(This post is the second post in a three-part series on Listening.)
If you haven’t read the first post on listening, I suggest you do so first. It covers what listening is and why it matters now more than ever.
Before we talk about the right ways of listening in the next post, let’s first discuss the wrong ways of listening:
- Evaluative Listening:
This is where we’ve already made a judgement as to whether we agree or disagree about the topic in question; we’re listening by evaluating others. For instance, this is where your boss has already decided what he’s going to do or not do something regardless of what you have to say about it.
This is where we’re interrogating or probing the other person out of mistrust with reference to our own life experience and viewpoints. You’re asking questions, and you’ve almost made a judgement in your mind; there is little room to have the other person convince you otherwise.
This is where we’re giving others opinions based on our experiences about what the other person should be doing in their situation without listening to what they have to say. This also includes interrupting them midway by completing their sentences for them and doing their thinking for them.
I know personally I tend to practice Advise Listening especially when the other person is emotionally charged with negative emotion, because it’s challenging for me to listen to negativity, let alone be around it. Also, it’s hard to resist not advising them in the moment when you feel compelled to do so. To overcome this challenge, my friend Sheeba Nair advised the following:
Silence/minimal acknowledgment allows the person to share without inhibition and also conveys your unconditional acceptance for the person. It calms them finally. Isn’t that our goal?
When apt and based on need, reflecting their deeper emotions — empathizing, makes them feel understood, and helps be aware and introspect.
There is a time to teach and there is a time NOT to teach. When the opposite person is emotionally charged, it’s surely the latter.
- Interpretive Listening:
This is where we start judging the other person and start interpreting the motives behind what they are telling us as well as their behavior towards us, with reference to our motives and/or behavior.
Practicing these methods of listening makes it difficult for us to listen to others.
The following are the lower levels of listening that we tend to practice most in our everyday lives. As we go from Forbid to Ignore to Pretend (more below), and so on and so forth, our level of listening increases. I’ll cover the higher levels in the next post.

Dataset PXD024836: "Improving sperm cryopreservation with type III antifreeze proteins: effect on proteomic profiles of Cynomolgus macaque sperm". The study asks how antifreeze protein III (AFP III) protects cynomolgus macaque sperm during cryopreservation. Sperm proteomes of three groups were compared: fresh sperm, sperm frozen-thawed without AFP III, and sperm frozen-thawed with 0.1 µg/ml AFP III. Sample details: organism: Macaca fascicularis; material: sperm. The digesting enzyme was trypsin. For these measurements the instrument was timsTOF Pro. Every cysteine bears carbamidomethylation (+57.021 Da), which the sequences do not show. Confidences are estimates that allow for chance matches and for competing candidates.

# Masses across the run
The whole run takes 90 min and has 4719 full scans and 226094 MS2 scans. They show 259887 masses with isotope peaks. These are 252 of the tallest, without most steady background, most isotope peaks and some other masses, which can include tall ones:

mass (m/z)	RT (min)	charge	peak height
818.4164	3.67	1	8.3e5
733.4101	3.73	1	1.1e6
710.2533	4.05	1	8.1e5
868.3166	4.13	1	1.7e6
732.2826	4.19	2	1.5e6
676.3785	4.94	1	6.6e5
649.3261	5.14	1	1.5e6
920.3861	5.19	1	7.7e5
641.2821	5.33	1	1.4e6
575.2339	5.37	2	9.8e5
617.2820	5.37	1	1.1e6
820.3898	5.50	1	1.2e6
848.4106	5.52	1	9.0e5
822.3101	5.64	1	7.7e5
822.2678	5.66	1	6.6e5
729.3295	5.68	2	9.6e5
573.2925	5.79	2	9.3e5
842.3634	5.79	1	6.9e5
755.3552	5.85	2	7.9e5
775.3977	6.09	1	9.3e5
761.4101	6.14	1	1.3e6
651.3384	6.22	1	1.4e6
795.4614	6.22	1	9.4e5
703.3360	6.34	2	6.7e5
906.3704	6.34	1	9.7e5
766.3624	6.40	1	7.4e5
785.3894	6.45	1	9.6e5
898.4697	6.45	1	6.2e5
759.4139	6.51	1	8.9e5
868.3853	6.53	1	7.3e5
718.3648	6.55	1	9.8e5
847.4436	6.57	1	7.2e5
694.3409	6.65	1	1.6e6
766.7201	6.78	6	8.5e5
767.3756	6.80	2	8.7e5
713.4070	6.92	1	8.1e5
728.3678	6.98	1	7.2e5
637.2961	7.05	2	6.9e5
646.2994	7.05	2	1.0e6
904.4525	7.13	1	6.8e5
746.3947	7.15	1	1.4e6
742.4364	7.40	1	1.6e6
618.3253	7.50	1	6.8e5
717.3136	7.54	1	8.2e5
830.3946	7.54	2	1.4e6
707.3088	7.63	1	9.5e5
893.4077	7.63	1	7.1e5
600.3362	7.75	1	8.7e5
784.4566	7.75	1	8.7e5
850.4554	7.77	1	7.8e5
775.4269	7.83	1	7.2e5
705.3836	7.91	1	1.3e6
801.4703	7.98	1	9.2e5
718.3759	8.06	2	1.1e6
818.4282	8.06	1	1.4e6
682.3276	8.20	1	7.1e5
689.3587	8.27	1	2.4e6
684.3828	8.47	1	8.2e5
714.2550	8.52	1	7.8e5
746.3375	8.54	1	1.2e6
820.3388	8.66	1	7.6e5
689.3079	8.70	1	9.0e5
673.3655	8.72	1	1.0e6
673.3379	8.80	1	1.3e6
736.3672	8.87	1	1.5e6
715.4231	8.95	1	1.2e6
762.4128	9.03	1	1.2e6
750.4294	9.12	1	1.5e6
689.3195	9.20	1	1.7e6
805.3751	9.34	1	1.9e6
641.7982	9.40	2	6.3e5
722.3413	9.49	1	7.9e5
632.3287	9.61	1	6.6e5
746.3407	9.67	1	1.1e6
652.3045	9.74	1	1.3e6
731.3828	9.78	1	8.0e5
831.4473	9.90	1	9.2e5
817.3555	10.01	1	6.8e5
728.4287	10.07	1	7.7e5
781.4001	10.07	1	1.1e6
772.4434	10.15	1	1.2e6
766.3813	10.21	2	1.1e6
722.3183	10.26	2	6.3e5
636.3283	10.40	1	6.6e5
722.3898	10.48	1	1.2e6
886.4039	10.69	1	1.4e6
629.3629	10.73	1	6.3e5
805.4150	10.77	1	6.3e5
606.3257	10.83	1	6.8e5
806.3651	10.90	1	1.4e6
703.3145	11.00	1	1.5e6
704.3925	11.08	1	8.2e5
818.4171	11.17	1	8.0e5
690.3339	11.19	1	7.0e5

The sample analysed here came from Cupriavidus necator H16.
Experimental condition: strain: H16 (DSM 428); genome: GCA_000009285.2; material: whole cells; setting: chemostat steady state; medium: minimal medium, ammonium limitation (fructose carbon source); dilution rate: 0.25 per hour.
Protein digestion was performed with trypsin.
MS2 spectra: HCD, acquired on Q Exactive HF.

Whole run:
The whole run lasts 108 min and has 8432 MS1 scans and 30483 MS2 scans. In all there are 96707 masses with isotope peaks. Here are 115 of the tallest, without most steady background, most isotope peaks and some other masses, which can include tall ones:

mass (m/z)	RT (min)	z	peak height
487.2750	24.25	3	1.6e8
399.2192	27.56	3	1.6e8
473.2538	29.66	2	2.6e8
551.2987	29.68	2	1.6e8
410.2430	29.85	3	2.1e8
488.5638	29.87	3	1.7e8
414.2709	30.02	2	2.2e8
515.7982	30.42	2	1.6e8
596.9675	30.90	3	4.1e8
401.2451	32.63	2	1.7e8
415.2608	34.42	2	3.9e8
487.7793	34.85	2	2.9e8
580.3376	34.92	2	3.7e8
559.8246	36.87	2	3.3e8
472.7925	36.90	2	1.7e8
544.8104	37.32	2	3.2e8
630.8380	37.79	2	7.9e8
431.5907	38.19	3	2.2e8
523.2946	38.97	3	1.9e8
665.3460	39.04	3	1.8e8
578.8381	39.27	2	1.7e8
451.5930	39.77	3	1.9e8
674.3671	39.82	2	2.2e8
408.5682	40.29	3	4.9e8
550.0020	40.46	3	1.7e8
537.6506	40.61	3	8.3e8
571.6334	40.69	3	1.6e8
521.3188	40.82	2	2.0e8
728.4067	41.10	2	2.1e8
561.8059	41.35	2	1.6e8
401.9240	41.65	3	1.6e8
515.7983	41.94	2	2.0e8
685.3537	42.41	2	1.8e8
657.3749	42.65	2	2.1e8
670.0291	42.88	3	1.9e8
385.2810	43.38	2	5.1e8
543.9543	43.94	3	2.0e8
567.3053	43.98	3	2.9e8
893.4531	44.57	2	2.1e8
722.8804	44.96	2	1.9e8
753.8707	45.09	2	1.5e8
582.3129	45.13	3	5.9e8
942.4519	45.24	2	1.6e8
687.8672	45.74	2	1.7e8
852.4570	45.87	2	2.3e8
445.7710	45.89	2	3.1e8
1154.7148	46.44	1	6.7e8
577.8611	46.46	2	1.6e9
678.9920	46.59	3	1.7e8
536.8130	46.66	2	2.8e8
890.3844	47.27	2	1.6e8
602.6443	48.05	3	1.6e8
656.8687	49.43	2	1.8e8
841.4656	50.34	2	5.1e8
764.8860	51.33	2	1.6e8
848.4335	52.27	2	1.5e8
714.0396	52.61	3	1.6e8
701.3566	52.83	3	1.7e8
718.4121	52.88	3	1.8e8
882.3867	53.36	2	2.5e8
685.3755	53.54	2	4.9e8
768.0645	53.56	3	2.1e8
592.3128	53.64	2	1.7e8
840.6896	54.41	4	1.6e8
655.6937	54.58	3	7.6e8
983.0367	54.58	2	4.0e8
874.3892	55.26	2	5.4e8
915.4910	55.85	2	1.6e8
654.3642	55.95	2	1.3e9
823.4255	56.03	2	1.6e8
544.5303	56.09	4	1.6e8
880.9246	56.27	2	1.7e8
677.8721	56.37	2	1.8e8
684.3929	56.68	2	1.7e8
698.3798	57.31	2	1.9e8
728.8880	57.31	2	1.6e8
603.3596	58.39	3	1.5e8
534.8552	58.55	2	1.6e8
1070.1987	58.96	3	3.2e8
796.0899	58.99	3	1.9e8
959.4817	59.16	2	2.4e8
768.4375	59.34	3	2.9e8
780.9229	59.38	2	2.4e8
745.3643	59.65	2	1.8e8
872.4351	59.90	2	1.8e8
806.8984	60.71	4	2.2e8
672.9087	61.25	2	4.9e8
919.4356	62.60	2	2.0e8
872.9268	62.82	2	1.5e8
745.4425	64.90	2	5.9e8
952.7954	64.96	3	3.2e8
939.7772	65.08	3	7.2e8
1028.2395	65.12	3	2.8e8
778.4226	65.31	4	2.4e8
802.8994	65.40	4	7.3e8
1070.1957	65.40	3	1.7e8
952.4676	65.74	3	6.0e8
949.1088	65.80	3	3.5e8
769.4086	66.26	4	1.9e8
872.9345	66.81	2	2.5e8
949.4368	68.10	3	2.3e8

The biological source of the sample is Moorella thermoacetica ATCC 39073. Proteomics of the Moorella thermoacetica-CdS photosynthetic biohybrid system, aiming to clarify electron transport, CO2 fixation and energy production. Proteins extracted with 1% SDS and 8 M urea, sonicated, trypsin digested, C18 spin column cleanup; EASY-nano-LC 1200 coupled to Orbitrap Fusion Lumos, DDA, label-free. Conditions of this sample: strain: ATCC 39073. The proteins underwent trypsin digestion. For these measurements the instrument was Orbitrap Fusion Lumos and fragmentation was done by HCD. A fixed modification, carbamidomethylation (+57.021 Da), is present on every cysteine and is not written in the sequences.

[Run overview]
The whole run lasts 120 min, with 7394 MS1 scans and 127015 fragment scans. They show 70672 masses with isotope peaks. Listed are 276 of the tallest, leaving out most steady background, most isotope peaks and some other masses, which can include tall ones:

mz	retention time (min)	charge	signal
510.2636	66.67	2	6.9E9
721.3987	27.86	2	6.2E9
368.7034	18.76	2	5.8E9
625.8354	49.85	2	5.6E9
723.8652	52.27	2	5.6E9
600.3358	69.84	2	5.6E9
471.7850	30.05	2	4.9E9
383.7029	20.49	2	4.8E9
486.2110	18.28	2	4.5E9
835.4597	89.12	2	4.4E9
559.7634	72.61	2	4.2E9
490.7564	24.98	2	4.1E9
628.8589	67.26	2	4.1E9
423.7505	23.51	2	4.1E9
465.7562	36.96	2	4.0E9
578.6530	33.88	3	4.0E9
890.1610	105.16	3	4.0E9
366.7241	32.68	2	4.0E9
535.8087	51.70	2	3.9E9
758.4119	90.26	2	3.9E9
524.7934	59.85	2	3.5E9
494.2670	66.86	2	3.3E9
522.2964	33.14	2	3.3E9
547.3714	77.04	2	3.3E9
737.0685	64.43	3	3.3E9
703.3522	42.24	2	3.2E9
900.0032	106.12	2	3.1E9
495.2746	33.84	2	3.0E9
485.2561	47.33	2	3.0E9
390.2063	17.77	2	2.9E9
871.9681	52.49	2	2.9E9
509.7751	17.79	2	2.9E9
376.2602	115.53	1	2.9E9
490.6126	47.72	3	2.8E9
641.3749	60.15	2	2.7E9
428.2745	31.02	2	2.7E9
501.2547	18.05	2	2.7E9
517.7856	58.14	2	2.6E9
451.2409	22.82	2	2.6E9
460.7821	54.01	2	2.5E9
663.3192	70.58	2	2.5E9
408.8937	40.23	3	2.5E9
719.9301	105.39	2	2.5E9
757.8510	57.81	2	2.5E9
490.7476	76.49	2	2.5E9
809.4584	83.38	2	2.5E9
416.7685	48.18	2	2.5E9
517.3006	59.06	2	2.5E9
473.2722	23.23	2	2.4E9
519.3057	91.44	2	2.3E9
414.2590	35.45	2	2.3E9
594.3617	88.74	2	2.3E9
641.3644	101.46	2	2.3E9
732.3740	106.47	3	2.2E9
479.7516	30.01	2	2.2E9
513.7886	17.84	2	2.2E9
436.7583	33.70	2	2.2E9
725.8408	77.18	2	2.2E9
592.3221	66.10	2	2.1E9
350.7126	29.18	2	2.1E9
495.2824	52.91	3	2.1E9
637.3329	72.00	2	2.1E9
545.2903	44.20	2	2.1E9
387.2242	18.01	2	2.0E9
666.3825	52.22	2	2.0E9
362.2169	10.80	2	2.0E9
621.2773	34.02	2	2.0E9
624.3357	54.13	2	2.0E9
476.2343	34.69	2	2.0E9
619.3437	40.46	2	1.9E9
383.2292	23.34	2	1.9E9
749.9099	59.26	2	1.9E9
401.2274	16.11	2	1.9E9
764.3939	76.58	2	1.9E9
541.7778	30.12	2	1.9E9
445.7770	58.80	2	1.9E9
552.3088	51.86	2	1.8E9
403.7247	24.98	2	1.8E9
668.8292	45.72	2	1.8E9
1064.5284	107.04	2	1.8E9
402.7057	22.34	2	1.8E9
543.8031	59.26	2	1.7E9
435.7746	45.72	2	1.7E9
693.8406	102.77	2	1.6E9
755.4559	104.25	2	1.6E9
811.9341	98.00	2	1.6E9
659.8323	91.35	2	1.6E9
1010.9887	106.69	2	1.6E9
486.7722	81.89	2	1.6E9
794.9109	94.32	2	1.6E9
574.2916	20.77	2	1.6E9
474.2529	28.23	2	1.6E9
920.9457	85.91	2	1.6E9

- Forbid Listening:
This is where we’re not listening and dismissing the other person outright. We’re not even allowing them to speak.
This is where we’re ignoring what the other person is telling us. For instance, when we ignore homeless people at a traffic light.
This is where we’re pretending to listen, but we aren’t actually listening, such as thinking about something else while physically present with others. This is when we nod our heads to others and pretend to listen in order to appear polite and to avoid hurting them.
This method involves listening selectively as we only pay attention to things that interest us, and space out on the rest.
Attentive listening is paying attention and focusing energy on the words that are being said. Attentive listening is a good place to start, which may or may not lead to empathic listening. At the very least, you want to be listening attentively.
There is a big difference between hearing and listening. Hearing is not listening. Hearing happens with the help of ears. Listening requires us to use our eyes, brain, and heart. The act of hearing is limited only to hearing voices. With listening, the analysis and interpretation of the voice is included. Hearing happens naturally by default. Listening requires us to proactively learn and develop the listening skill. Hearing requires no connection with the character of the person. Listening is only possible if the person is of high character.
Everyone struggles with listening because it is difficult. It’s a lifelong skill that we never master, though with consistent practice, we can get better at it. In the next (final) post, I cover the right ways of listening along with some best practices.